In Cambodia, especially in the jungles, the raw, intense vibe of the land and it’s forests is yet palpable. The fact that those ancient people knew enough about the stars to build the temples in a configuration that reflects the Draco constellation at equinox over here, gives us some food for thought. Perhaps, that civilization knew something we are yet figuring out? For they must have had some compelling reasons to go out into those thick, snake-infested jungles and carve out these temples in those places. 

Whether you are a sensitive who understands subtle energies, or someone who is open to the possibility that an ancient civilisation was more advanced than we are today, or an environmentalist who cringes at the destruction wrought by civil war and modern, short-sighted thinking, one is reminded here that any potential needs to be handled responsibly, with care and respect.

Technology (whether new or ancient) and energies(whether subtle or measurable) can be harnessed for good, or carelessly exploited.

Each of the above three ‘filters’ highlights a different aspect of today’s reality. In a 3-D world, the very same object will concurrently appear different from varying perspectives. And until we learn to listen, to co-exist, to interact with some modicum and mutual respect, we are doomed to fail to see the whole picture, let alone find a harmonious view point.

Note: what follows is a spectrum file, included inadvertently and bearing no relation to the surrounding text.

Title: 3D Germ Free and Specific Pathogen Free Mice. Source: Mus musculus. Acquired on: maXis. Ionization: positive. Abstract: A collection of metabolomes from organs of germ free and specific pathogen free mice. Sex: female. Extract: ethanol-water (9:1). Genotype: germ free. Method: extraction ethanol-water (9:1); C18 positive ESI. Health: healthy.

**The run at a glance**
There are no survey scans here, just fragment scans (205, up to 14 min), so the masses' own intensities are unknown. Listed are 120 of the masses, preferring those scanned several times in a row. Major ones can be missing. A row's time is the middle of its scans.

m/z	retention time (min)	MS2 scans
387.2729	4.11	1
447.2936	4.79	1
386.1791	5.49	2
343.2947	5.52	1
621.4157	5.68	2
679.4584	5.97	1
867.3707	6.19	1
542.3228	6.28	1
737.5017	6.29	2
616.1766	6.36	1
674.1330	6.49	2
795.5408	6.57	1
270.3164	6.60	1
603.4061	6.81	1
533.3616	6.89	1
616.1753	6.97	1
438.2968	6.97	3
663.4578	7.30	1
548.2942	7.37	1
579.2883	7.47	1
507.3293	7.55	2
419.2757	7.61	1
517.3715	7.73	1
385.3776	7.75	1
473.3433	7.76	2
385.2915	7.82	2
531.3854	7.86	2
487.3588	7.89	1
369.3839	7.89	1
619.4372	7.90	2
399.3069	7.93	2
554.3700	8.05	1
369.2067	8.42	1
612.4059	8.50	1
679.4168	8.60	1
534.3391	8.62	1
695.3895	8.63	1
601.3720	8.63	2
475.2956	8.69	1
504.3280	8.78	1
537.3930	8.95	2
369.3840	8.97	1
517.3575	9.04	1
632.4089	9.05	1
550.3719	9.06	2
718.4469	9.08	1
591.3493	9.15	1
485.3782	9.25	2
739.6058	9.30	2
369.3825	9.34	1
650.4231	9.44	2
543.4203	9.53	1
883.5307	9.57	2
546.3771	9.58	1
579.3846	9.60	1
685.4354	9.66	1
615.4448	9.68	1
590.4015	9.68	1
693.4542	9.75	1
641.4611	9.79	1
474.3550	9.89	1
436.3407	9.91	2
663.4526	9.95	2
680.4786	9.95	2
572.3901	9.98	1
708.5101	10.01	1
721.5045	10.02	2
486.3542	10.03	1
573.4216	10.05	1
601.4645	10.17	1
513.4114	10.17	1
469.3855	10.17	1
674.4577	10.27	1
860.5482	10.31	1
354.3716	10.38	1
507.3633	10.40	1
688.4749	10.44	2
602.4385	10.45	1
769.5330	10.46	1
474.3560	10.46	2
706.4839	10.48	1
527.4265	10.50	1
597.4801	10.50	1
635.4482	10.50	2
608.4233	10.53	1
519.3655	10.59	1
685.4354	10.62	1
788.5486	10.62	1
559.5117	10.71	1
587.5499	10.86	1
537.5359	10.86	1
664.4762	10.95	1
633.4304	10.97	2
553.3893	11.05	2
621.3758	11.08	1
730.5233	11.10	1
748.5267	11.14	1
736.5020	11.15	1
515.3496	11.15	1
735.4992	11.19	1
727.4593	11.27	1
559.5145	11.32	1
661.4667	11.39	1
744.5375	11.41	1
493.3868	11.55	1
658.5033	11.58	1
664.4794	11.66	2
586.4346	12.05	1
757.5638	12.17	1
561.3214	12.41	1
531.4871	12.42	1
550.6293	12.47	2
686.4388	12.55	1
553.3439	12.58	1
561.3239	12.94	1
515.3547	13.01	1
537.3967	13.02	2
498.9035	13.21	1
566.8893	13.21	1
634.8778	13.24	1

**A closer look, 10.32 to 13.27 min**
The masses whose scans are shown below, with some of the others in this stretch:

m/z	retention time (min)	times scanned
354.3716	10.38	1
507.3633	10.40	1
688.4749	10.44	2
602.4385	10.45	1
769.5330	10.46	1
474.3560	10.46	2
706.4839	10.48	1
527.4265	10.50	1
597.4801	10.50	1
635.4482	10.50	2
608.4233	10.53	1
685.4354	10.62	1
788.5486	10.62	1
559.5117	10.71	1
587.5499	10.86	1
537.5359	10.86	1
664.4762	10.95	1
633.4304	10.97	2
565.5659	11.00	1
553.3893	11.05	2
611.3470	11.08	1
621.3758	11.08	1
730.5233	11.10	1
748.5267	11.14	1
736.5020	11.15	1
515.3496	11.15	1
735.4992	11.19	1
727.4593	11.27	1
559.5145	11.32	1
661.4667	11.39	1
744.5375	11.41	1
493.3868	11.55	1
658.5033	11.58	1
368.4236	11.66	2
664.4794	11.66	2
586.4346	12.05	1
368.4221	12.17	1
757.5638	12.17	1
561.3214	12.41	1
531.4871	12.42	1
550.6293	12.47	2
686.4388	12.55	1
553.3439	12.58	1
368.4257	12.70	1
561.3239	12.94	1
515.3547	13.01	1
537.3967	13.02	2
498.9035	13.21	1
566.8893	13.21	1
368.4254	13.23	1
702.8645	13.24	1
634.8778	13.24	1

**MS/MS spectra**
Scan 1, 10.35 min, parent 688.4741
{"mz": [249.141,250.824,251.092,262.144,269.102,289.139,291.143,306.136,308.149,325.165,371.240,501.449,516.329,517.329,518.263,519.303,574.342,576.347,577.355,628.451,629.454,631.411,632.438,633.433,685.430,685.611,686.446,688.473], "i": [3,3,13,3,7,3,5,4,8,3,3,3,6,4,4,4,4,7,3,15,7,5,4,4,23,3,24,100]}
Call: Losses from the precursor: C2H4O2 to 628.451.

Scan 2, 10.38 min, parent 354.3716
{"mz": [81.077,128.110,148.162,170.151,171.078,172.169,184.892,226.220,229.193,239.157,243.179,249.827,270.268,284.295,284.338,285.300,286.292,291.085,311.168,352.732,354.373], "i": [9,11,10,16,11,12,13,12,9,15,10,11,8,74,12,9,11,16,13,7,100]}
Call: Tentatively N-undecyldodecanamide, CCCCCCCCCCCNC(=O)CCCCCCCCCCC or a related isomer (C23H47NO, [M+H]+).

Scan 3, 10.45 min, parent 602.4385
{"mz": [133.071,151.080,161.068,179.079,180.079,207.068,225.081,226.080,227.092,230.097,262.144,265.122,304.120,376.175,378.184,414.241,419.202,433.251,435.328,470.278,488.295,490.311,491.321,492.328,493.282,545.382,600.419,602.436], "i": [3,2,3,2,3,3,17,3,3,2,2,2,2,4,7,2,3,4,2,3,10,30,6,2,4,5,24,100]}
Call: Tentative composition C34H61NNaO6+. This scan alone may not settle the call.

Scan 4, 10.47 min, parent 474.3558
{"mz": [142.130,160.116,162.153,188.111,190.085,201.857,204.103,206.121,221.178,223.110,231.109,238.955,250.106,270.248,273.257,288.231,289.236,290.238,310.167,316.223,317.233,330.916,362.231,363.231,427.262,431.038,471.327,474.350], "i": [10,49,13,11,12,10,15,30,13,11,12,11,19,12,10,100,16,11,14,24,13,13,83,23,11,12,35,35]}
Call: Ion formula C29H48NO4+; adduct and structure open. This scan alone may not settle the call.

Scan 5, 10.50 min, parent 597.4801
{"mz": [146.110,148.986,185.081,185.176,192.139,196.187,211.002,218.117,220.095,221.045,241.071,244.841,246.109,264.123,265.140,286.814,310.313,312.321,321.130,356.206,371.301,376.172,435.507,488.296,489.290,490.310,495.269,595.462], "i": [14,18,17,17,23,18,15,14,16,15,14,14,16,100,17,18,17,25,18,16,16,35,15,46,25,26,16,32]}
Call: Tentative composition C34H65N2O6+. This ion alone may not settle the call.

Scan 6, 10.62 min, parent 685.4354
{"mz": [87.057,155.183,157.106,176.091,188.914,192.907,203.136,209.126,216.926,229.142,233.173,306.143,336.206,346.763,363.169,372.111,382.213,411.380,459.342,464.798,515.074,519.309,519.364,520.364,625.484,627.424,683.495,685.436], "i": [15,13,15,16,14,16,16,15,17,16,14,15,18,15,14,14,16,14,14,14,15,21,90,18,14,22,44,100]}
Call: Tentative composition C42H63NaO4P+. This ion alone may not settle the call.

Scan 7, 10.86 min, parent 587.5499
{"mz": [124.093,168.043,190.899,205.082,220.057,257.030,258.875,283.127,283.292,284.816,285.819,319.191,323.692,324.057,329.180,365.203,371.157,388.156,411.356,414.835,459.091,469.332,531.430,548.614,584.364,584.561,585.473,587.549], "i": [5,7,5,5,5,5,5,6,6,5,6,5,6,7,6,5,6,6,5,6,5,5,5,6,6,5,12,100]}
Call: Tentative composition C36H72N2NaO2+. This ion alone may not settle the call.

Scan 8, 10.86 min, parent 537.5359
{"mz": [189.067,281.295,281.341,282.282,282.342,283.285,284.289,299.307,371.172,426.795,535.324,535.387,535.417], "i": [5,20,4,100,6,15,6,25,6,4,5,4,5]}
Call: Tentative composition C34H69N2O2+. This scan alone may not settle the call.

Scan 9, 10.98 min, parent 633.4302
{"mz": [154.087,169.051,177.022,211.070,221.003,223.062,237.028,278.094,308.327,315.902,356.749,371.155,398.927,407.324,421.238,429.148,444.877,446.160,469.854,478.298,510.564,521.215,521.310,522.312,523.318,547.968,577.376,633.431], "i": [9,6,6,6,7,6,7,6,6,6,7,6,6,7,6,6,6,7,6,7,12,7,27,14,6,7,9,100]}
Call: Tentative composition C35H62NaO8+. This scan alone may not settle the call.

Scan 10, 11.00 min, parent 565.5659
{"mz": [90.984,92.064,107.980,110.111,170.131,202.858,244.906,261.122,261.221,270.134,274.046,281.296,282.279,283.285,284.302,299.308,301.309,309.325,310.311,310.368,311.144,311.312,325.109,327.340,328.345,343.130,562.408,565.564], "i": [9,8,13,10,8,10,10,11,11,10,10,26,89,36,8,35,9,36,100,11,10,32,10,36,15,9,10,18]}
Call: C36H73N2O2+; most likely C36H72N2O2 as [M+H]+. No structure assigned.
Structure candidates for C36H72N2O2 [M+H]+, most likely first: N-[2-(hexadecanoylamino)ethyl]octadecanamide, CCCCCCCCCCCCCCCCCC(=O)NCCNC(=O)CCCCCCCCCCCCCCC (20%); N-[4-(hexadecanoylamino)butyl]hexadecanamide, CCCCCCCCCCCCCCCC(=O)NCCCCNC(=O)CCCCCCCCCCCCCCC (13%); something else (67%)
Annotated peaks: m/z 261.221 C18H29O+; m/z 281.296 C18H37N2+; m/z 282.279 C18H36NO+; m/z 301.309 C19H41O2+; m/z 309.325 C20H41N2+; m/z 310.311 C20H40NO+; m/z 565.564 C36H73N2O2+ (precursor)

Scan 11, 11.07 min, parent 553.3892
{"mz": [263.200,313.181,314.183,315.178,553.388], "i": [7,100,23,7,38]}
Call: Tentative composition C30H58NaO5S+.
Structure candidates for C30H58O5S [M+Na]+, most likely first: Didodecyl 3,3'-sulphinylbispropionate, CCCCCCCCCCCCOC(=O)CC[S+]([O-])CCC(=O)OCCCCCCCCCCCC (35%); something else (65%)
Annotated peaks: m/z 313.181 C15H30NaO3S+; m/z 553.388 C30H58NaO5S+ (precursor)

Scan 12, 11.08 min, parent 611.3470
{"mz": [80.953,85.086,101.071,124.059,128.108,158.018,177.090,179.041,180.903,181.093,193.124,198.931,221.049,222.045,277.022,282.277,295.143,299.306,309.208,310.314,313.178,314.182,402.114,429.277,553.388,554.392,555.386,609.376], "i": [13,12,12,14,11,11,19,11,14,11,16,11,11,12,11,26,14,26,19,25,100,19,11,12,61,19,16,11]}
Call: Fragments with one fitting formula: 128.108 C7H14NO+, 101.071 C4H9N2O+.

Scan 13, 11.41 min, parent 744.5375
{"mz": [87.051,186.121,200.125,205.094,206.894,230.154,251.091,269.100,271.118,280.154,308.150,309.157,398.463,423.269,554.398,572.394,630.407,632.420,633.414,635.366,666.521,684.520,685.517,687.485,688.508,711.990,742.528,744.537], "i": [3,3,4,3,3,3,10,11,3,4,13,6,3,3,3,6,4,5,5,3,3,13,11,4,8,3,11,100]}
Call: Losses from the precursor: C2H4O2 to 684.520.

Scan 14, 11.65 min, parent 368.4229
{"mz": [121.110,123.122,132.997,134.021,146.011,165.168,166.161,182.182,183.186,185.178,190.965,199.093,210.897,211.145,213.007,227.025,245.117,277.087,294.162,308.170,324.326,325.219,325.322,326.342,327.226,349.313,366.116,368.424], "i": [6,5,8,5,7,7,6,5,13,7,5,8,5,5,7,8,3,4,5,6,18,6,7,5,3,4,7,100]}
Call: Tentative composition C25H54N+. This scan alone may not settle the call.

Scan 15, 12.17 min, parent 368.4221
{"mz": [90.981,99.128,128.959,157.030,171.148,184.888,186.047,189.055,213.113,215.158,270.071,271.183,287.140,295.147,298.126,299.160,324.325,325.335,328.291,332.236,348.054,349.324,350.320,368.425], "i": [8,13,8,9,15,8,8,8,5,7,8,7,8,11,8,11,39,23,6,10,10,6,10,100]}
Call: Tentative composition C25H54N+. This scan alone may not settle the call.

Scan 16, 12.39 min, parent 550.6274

We inherit not only DNA, but trapped emotions, beliefs ,and even memories from our ancestors. Unhealed wounds do not fade away. World over, we have people still reeling from historical Partitions and Wars. Episodes of mindless mob contagion that leave scars for generations.

Do not for a minute underestimate your contribution to current times.

The unquestioned, passionate, verbal and physical outbursts that news and social media encourage, endorse and multiply – is adding up to the legacy we leave behind. 

A recurring theme at Angkor Thom is the ‘Churning of the Ocean’ motif. Every bridge across the moat has Devas(Gods) lined up on one side and the Asuras(demons) lined up on the other. The walker is thus encouraged to consciously choose the mindful middle path.

For myself, I believe change begins with me. So I continue to work at walking mindfully, staying in the present moment, without being carried away by any extreme, polarized views.

I have no simplistic solutions to offer. All I can do is share my thoughts and hope that they provoke some introspection in at least a handful of readers. 

Thank you for your time. 

(For a photo album showcasing lesser known sites and more details on Cambodia, please visit my FB album.)


(If taking responsibility for the world we co-create appeals to you, you may like to read: “Poems: Restoration of Peace”.)

 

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Ta Prohm. Cambodia

 

‘Life Amusement Theme Park’: Travel Information.

Welcome!

  1. Essential supplies– Include a sense of humor, tissues and eyeglass cleaners.
  2. Know that it is impossible to cover all of this vast and diverse terrain in a single trip.
  3. The landscape is changing all the time.  Your choices and actions also contribute to this change.
  4. Routinely consult a map to understand your current position and reorient yourself.
    (Updated, local area maps are available at all pit stops.)
  5. Whether long, short, direct, winding, easy, or difficult, all roads eventually lead home.